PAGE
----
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Updated: December 28, 2011 14:12 IST

In a time of terror, a wedding-day massacre

    Priscilla Jebaraj
    Sarabjit Pandher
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On a November evening in 1991, an hour before 21-year-old bridegroom Angrej Singh was due to set out on his baraat, his celebrating household was attacked by four gunmen.

Eighteen people dead.

“We were feasting just before the baraat when they jumped over the wall and started shooting at everything they could see. I crouched behind a pile of logs, my mother hid behind the shamiana,” remembers Angrej, now a greying farmer in his 40s. Others were not so lucky; his father, eldest brother, teenage cousins, and a pregnant aunt were all caught in the indiscriminate firing, which also killed the halwaivala and kabirwala.

Sukhwinder Kaur, the waiting bride, was already dressed in her finery, and panchayat elders insisted that her wedding with Angrej continue. She refuses to talk about the brief ceremony, which took place even as the bodies strewn across the yard were being cleared away, just hours before the mass cremations.

Tragic as it seems, the incident was simply one gory battle in the long-drawn private war fought between the local mafia and the Khalistan terrorists who fought in Punjab in the 1980s and early 1990s. Two of Angrej's brothers — members of the Khalistan Commando Force-Zafarwal (KCF-Z) militia — started a feud with Piara Singh's brother, who was the local don and allegedly a police informer. Almost 50 people on both sides died over the course of the feud, including the multiple revenge attacks after the wedding massacre.

Two decades later, the twin villages of Basarke-Baini are still divided by the feud. Pratap Singh, sarpanch of Baini village, points out the crumbling ancestral home of his erstwhile neighbour Piara Singh, which has now been rented out to strangers.

“We have been uprooted from our home and forced to move from one rented place to another in fear of revenge,” says Piara's son Balwinder, who is now a head constable with the Punjab Police. “I am the only man left to look after my mother, and the families of my brothers and my cousin, so I could not get married...My father is in his mid-eighties and can't see clearly or walk properly. Why do they still want to kill him? Why can't they let bygones be bygones?”

While the family fought the case till the sessions court, they were forced to rely on legal aid in the higher courts. After 20 years on death row, Piara and his fellow convicts had their sentence commuted to life imprisonment earlier this year.

While Piara Singh and his family were convicted of murder, Angrej's brother surrendered to the police at the end of the era of militancy. “On the one side, there is a terrorist who kills 400 innocent people, but because he surrenders, he is given amnesty and left scot-free. Piara kills 18 people who were terrorist sympathisers as an act of desperation and he is rotting in prison. How is that justice,” asks Baini sarpanch Pratap Singh.

That kind of argument leaves Basarke's widowed sarpanch Amrik Kaur seething with anger. Her husband Sher Singh belonged to neither camp in the militant-mafia feud, but was shot on his bed simply because he was an influential man in the village, she says.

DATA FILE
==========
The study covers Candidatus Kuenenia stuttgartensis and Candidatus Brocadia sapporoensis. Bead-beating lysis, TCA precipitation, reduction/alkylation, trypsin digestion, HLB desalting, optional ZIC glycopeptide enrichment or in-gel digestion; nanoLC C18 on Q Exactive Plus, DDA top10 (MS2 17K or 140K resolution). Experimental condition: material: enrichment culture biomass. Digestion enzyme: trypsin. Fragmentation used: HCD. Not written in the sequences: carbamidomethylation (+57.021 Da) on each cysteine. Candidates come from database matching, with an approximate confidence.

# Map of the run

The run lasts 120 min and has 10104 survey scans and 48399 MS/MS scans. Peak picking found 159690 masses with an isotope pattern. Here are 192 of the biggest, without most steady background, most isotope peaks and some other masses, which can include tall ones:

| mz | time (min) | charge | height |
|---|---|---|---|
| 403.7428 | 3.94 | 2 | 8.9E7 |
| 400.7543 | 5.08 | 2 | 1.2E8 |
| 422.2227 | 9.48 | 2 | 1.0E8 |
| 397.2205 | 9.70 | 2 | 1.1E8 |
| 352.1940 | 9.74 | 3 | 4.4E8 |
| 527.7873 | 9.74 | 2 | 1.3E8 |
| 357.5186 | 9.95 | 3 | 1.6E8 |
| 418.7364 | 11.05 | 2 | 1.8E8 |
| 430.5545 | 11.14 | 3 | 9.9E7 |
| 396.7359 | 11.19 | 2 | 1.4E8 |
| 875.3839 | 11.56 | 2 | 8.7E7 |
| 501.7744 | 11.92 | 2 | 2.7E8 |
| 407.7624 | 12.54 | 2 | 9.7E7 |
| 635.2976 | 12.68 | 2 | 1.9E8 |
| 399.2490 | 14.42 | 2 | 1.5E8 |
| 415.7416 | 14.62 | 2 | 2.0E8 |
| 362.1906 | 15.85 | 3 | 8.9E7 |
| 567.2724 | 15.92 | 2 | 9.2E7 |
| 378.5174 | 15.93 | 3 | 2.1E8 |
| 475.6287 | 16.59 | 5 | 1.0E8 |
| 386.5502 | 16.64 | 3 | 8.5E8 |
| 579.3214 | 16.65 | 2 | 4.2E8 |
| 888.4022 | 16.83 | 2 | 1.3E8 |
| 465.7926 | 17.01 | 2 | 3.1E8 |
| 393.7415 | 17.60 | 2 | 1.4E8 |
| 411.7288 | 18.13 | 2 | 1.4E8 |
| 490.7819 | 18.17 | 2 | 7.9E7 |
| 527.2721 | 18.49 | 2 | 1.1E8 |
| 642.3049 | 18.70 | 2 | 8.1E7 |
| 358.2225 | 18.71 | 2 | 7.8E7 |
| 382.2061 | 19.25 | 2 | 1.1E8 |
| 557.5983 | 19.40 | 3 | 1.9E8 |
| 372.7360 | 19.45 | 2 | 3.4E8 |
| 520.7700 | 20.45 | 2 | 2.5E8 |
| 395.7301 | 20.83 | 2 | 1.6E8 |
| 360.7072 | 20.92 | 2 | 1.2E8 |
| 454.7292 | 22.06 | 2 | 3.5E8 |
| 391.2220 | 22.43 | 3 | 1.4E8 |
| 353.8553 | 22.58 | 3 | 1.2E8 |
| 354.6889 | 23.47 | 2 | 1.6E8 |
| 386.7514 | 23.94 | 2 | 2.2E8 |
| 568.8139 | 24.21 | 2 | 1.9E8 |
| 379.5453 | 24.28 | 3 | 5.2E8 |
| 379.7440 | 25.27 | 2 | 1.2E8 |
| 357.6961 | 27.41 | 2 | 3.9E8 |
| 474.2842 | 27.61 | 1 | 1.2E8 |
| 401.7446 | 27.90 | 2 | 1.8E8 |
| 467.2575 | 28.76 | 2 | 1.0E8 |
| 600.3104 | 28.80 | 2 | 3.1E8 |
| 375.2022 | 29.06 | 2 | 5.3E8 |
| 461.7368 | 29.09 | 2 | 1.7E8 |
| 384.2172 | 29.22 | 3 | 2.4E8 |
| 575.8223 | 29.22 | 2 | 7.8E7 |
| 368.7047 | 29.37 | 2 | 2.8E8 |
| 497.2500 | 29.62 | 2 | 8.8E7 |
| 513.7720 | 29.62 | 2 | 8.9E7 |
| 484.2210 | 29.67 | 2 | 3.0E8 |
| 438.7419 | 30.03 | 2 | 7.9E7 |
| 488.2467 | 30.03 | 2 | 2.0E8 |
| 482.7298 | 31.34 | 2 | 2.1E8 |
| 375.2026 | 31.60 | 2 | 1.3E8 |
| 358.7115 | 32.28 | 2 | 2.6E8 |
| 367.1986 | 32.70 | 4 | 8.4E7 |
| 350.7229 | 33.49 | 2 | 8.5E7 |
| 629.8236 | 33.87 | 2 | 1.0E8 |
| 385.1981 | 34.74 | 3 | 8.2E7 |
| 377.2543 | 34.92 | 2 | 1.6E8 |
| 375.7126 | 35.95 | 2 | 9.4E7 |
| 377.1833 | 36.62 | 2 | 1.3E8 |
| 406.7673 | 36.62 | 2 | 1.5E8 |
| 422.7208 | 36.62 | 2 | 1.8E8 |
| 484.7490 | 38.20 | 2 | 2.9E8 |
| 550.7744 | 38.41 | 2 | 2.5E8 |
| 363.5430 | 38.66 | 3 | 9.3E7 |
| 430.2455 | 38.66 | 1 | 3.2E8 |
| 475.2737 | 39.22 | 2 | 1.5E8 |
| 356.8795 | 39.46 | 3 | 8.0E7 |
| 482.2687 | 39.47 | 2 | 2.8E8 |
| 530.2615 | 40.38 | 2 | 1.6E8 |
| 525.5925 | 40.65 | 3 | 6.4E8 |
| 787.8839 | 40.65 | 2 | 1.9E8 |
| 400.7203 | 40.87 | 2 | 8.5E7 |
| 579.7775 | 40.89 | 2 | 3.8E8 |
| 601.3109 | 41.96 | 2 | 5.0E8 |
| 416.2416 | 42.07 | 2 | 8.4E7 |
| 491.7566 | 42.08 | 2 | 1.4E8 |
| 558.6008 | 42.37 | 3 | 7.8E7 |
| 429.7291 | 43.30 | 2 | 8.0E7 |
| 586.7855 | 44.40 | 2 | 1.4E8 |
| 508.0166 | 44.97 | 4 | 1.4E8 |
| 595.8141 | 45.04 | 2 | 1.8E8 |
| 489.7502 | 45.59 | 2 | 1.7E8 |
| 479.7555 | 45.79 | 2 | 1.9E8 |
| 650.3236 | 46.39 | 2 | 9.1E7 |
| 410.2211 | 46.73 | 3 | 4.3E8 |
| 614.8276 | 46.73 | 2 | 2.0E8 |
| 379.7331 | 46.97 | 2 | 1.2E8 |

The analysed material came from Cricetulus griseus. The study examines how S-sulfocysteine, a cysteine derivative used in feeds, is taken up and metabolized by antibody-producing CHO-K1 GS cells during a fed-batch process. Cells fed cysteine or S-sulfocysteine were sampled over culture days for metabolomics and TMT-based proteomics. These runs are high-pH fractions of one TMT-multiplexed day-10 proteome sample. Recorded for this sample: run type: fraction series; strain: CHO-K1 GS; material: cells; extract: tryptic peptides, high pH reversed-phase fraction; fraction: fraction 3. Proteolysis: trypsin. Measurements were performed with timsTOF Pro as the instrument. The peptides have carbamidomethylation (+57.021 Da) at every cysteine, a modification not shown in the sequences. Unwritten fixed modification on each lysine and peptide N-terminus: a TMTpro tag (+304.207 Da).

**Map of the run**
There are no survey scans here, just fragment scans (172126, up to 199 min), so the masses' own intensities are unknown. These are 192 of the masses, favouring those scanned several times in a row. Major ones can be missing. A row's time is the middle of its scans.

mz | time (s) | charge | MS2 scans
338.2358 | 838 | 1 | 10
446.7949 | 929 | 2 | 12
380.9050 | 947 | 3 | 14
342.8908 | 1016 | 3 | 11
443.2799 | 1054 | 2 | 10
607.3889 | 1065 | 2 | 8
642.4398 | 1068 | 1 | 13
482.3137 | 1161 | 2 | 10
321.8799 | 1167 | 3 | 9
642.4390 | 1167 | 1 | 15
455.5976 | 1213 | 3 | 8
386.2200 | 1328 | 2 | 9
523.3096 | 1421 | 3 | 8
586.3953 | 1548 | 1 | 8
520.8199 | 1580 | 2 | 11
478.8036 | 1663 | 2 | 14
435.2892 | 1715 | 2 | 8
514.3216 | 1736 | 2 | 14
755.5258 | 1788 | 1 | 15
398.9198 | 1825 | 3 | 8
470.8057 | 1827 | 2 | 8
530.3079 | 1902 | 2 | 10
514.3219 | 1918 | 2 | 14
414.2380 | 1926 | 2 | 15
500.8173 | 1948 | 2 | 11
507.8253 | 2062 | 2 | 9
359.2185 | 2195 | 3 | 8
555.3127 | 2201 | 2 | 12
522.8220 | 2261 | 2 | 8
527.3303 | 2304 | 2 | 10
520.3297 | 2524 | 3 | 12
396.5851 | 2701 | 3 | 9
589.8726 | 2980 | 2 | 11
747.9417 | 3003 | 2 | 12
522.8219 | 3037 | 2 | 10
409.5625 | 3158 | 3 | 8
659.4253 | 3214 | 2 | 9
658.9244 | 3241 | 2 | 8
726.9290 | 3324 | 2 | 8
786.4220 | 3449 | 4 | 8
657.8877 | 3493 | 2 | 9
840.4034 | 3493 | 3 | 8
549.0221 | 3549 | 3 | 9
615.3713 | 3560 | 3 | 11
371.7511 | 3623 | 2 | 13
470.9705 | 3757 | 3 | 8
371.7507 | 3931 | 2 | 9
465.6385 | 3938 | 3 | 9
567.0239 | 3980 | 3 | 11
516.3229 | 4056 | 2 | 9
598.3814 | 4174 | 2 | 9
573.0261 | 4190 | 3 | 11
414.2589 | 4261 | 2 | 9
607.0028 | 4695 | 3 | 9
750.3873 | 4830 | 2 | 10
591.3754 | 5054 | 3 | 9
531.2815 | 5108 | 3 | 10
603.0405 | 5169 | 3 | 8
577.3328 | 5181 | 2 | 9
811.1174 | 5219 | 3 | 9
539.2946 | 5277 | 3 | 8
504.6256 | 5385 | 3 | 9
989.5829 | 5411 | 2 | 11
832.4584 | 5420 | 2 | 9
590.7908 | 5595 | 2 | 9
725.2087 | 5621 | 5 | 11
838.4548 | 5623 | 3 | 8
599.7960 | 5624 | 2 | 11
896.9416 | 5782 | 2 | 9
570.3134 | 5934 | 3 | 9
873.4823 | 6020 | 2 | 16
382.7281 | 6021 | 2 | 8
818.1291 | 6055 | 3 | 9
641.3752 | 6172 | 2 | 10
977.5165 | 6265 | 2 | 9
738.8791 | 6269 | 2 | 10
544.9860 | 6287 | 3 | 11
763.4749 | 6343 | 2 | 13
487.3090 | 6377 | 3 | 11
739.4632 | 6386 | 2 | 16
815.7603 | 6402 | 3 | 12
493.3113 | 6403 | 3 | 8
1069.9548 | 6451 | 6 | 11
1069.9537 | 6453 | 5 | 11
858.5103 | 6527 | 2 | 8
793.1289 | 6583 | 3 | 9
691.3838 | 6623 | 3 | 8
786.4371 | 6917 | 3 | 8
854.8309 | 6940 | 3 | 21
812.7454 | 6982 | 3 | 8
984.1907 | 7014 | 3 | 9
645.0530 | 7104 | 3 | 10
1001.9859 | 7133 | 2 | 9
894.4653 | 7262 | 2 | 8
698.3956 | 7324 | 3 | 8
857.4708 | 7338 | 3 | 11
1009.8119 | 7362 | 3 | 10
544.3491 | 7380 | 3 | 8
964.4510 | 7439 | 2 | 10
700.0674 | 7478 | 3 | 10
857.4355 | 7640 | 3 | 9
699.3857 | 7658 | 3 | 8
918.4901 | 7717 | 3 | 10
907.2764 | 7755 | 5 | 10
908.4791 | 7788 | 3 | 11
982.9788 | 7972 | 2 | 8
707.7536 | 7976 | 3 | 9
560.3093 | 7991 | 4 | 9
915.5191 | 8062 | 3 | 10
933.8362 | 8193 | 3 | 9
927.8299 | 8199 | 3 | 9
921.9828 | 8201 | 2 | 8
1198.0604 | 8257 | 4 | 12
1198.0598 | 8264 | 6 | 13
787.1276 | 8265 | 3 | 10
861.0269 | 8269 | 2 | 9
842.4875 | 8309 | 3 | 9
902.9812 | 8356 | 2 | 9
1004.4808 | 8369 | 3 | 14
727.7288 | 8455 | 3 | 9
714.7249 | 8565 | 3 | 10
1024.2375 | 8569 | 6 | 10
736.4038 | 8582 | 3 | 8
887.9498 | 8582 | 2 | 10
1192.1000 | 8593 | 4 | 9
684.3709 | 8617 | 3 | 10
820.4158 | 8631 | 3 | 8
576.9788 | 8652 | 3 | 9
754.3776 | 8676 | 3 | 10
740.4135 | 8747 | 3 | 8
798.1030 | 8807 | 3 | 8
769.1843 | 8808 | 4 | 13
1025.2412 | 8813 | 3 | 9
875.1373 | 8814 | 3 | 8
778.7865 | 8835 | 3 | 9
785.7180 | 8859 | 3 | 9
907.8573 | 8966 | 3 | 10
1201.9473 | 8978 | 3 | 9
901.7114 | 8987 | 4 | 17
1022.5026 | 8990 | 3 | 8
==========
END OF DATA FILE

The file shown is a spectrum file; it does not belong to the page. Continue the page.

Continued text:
“[Piara] should not come out of there alive … Rather let the dogs drag his body through the village,” she says, fuming at the decision to commute the death sentence.

Two other victimised families abandoned the legal route long ago. Taking advantage of the confused governance of the militant era, they claimed that their kin were killed in terrorist attacks and claimed compensation from the State.

After the massacre at his wedding, Angrej Singh left the village to escape revenge attacks, which, he claims, Piara ordered from his prison cell. Selling his ancestral property to help finance his legal fight, he bought two guns to protect his family and built an unpainted brick house in the town of Chheharta on the outskirts of Amritsar.

His widowed mother Swaran Kaur misses her friends and neighbours in Basarke and worries that her town-bred grandsons will never know their native fields, but she refuses to give up the fight. This wrinkled village woman travelled to Delhi for each Supreme Court hearing, going as far as the Rashtrapati Bhavan to argue against a mercy petition. “I told President Abdul Kalam that if you want to leave them scot-free, we will commit suicide because we don't want to die at their hands,” she says.

The tragedy that marred Angrej's wedding day still casts a long shadow over the marital prospects of another 21-year-old. With his father Piara Singh and brothers in jail for the massacre, Balwinder Singh has never been able to marry.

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This story and dozens of similar stories in various states of India clearly shows the hollowness in our social structure. While we take pride in our social and family oriented structures, it fails misrably the moment something happens beyond the normal. It shows another aspect of our thinking - a highly degree of incoherence between our emotions and logic. We take pride in calling ourselves a highly cultured society. Why then we can't manage our emotions with logic and at times logic with emotions. Crazy... absolutely crazy...

from:  Andrew S.
Posted on: Oct 24, 2011 at 11:11 IST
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